Republican Senate candidate Rand Paul, fresh off his primary victory in Kentucky, defended his criticism of the 1964 Civil Rights Act in an interview with MSNBC’s Rachel Maddow.
Paul said that while he supported the overall goals of the Civil Rights Act — a monumental measure that outlawed discrimination against African Americans in various forms after a decades-long struggle for equality — he opposed a provision that banned private businesses from discriminating based on race.
“I’m not in favor of any discrimination of any form,” Paul replied. “I would never belong to any club that excluded anybody for race. We still do have private clubs in America that can discriminate based on race.”
“I think what’s important in this debate is not getting into any specific “gotcha” on this, but asking the question ‘What about freedom of speech?'” Paul countered. “Should we limit speech from people we find abhorrent? Should we limit racists from speaking? I don’t want to be associated with those people, but I also don’t want to limit their speech in any way in the sense that we tolerate boorish and uncivilized behavior because that’s one of the things that freedom requires is that we allow people to be boorish and uncivilized, but that doesn’t mean we approve of it.”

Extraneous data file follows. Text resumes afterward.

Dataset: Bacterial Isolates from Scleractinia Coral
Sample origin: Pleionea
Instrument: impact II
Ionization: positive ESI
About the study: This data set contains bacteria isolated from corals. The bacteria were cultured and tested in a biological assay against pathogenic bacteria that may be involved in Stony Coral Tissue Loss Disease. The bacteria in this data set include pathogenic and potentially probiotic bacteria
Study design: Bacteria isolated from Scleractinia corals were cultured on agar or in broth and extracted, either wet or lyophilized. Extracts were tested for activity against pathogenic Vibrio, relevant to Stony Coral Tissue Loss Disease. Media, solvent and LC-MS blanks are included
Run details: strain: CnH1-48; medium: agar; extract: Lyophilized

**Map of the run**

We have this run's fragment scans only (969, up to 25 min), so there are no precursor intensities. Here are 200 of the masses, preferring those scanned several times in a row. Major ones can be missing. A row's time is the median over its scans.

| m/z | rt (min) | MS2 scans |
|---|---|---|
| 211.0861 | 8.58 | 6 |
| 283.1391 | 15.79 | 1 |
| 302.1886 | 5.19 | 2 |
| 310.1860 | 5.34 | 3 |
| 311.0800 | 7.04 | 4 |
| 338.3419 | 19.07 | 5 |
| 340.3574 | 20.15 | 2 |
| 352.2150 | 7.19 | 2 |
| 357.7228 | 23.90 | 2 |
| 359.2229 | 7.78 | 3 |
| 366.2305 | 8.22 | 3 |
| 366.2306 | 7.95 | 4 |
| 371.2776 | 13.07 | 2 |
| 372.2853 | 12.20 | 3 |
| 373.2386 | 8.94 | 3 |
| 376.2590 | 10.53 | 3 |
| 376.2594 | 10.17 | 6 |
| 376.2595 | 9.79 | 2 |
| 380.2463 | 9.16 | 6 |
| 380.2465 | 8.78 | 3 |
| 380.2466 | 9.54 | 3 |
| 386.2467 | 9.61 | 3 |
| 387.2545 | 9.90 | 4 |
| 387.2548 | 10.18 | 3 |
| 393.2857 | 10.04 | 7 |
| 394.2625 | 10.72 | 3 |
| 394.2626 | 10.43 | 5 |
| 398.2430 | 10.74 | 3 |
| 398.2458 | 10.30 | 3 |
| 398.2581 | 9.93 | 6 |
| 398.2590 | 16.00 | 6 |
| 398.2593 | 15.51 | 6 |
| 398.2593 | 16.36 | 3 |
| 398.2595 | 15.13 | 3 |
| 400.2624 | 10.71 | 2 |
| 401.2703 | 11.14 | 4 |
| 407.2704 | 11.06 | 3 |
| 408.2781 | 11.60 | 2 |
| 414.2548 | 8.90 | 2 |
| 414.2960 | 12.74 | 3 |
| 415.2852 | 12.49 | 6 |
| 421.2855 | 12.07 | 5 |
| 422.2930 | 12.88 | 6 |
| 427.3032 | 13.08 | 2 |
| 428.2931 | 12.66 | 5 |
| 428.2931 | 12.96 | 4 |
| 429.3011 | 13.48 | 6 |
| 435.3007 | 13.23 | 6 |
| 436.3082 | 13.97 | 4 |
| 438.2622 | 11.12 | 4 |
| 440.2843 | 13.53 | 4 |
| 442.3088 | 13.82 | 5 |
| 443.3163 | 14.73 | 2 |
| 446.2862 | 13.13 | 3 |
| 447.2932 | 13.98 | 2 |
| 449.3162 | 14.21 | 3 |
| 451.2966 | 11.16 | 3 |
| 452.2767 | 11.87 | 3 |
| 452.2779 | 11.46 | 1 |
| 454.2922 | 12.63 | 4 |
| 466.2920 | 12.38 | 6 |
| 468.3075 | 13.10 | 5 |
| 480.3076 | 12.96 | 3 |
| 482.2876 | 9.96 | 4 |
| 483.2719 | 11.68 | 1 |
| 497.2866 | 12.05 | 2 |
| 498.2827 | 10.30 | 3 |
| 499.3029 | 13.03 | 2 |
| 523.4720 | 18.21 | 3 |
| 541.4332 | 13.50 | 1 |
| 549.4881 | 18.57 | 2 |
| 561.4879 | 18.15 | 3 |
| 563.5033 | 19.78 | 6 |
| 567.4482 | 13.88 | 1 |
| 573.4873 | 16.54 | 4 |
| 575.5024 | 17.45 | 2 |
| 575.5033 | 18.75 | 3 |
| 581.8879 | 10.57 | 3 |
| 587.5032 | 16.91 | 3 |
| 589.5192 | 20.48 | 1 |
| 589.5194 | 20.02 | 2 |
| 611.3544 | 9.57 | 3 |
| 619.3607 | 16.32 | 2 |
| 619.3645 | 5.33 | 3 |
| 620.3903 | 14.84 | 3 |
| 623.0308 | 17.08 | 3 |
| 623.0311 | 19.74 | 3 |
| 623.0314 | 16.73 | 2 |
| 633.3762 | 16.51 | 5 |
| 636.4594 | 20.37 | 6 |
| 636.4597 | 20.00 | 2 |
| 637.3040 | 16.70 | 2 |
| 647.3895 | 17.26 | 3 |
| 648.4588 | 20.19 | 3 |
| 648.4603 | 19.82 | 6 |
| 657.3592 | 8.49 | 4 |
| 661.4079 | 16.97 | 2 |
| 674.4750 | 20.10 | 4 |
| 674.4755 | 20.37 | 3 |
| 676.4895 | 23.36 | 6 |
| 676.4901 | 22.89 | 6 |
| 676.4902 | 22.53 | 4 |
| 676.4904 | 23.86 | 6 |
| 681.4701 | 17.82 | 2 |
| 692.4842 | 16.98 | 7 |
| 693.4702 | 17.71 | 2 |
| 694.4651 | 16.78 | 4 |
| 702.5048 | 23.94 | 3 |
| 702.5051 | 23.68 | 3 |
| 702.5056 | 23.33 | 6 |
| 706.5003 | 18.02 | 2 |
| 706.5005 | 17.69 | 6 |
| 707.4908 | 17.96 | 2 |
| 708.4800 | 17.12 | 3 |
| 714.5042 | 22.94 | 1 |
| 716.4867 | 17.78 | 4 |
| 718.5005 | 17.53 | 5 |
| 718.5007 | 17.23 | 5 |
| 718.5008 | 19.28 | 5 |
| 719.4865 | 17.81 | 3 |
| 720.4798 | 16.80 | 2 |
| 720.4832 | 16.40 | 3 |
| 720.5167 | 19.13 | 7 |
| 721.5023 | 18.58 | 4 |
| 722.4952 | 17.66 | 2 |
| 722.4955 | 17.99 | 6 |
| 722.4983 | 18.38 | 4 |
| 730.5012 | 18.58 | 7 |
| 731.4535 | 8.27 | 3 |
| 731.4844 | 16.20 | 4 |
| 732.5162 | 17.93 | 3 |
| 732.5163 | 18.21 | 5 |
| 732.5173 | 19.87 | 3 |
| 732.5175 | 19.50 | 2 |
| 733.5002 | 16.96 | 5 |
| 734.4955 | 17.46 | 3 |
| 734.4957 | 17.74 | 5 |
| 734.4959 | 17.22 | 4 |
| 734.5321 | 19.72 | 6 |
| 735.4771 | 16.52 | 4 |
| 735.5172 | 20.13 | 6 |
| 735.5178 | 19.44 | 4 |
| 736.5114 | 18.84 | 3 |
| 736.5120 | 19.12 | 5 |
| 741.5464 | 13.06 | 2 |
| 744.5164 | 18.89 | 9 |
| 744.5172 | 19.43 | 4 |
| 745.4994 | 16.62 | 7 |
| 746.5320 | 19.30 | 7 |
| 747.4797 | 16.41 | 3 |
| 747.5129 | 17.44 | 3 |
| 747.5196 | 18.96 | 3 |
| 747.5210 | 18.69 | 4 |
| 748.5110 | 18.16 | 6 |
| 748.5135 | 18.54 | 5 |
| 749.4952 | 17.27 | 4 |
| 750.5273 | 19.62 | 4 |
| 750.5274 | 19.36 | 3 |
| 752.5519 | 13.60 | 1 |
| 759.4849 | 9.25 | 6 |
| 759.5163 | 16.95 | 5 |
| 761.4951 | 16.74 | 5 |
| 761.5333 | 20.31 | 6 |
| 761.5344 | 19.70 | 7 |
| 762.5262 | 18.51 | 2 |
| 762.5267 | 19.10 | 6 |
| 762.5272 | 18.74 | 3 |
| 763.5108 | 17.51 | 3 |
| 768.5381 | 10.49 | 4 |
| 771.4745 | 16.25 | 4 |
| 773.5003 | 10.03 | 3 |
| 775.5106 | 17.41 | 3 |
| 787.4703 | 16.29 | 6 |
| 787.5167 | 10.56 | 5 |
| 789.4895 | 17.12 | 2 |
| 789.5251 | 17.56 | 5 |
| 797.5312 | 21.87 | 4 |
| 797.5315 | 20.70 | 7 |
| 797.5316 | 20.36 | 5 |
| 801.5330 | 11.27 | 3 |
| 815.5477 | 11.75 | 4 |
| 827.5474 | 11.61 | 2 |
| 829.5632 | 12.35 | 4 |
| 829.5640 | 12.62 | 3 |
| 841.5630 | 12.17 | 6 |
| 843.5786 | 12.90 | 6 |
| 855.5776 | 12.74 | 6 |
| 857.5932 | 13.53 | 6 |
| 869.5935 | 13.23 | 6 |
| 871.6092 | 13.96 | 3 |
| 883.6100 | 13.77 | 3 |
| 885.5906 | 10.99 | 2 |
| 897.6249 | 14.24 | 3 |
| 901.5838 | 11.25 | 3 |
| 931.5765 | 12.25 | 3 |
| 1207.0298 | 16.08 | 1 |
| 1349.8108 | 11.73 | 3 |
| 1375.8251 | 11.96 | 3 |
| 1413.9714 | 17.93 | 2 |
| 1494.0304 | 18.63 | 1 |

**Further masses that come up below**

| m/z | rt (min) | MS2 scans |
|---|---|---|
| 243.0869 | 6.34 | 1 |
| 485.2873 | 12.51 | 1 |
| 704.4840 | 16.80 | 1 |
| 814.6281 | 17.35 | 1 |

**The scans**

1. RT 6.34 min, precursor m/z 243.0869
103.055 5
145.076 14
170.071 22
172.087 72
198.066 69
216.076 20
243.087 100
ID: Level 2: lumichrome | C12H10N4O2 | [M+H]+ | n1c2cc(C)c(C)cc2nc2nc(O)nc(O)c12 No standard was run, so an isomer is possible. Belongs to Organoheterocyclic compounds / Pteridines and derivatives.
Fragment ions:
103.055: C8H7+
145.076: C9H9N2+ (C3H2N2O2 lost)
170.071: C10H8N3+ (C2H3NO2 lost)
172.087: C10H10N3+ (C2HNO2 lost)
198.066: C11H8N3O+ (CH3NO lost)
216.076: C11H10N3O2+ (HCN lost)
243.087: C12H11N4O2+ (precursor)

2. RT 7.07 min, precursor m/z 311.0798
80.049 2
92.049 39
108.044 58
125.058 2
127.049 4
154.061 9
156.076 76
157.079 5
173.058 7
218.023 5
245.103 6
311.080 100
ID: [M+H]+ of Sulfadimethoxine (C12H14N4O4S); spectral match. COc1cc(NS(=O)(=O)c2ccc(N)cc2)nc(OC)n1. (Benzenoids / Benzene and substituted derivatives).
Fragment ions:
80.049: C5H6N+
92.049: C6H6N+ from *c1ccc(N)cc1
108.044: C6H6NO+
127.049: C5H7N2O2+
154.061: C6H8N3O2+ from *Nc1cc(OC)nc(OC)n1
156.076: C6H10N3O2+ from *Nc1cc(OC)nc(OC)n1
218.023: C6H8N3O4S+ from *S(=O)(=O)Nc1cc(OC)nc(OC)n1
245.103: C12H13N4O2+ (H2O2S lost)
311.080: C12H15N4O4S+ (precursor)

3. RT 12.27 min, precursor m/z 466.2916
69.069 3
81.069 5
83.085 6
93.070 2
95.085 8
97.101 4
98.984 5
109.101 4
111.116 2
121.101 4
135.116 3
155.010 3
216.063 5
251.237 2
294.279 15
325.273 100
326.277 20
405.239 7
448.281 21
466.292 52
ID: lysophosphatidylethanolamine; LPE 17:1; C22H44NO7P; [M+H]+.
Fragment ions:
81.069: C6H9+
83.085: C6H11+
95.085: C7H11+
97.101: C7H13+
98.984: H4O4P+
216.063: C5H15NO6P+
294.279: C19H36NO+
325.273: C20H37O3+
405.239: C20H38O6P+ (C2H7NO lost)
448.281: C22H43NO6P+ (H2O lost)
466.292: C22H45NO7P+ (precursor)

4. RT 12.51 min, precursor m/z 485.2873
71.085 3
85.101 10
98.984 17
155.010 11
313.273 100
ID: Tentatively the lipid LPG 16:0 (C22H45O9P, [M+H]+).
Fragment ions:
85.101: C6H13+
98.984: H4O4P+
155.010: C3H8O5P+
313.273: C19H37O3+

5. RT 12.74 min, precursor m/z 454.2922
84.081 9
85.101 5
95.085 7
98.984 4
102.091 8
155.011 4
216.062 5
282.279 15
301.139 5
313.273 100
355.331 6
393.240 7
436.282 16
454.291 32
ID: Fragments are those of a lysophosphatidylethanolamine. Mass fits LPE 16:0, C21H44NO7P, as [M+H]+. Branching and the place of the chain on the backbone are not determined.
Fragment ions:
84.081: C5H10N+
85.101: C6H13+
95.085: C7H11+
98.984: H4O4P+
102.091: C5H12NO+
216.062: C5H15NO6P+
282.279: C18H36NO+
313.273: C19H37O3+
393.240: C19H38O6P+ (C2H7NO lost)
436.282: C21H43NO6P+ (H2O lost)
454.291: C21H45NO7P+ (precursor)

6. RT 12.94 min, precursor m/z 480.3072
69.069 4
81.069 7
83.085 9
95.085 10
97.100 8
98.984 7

“How about desegregating lunch counters?” Maddow later asked.
“Well what it gets into then is if you decide that restaurants are publicly owned and not privately owned, then do you say that you should have the right to bring your gun into a restaurant even though the owner of the restaurant says ‘well no, we don’t want to have guns in here’ the bar says ‘we don’t want to have guns in here because people might drink and start fighting and shoot each-other?'” Paul replied. “Does the owner of the restaurant own his restaurant? Or does the government own his restaurant? These are important philosophical debates but not a very practical discussion.”
“Well, it was pretty practical to the people who had the life nearly beaten out of them trying to desegregate Walgreen’s lunch counters despite these esoteric debates about what it means about ownership,” Maddow responded. “This is not a hypothetical, Dr. Paul.”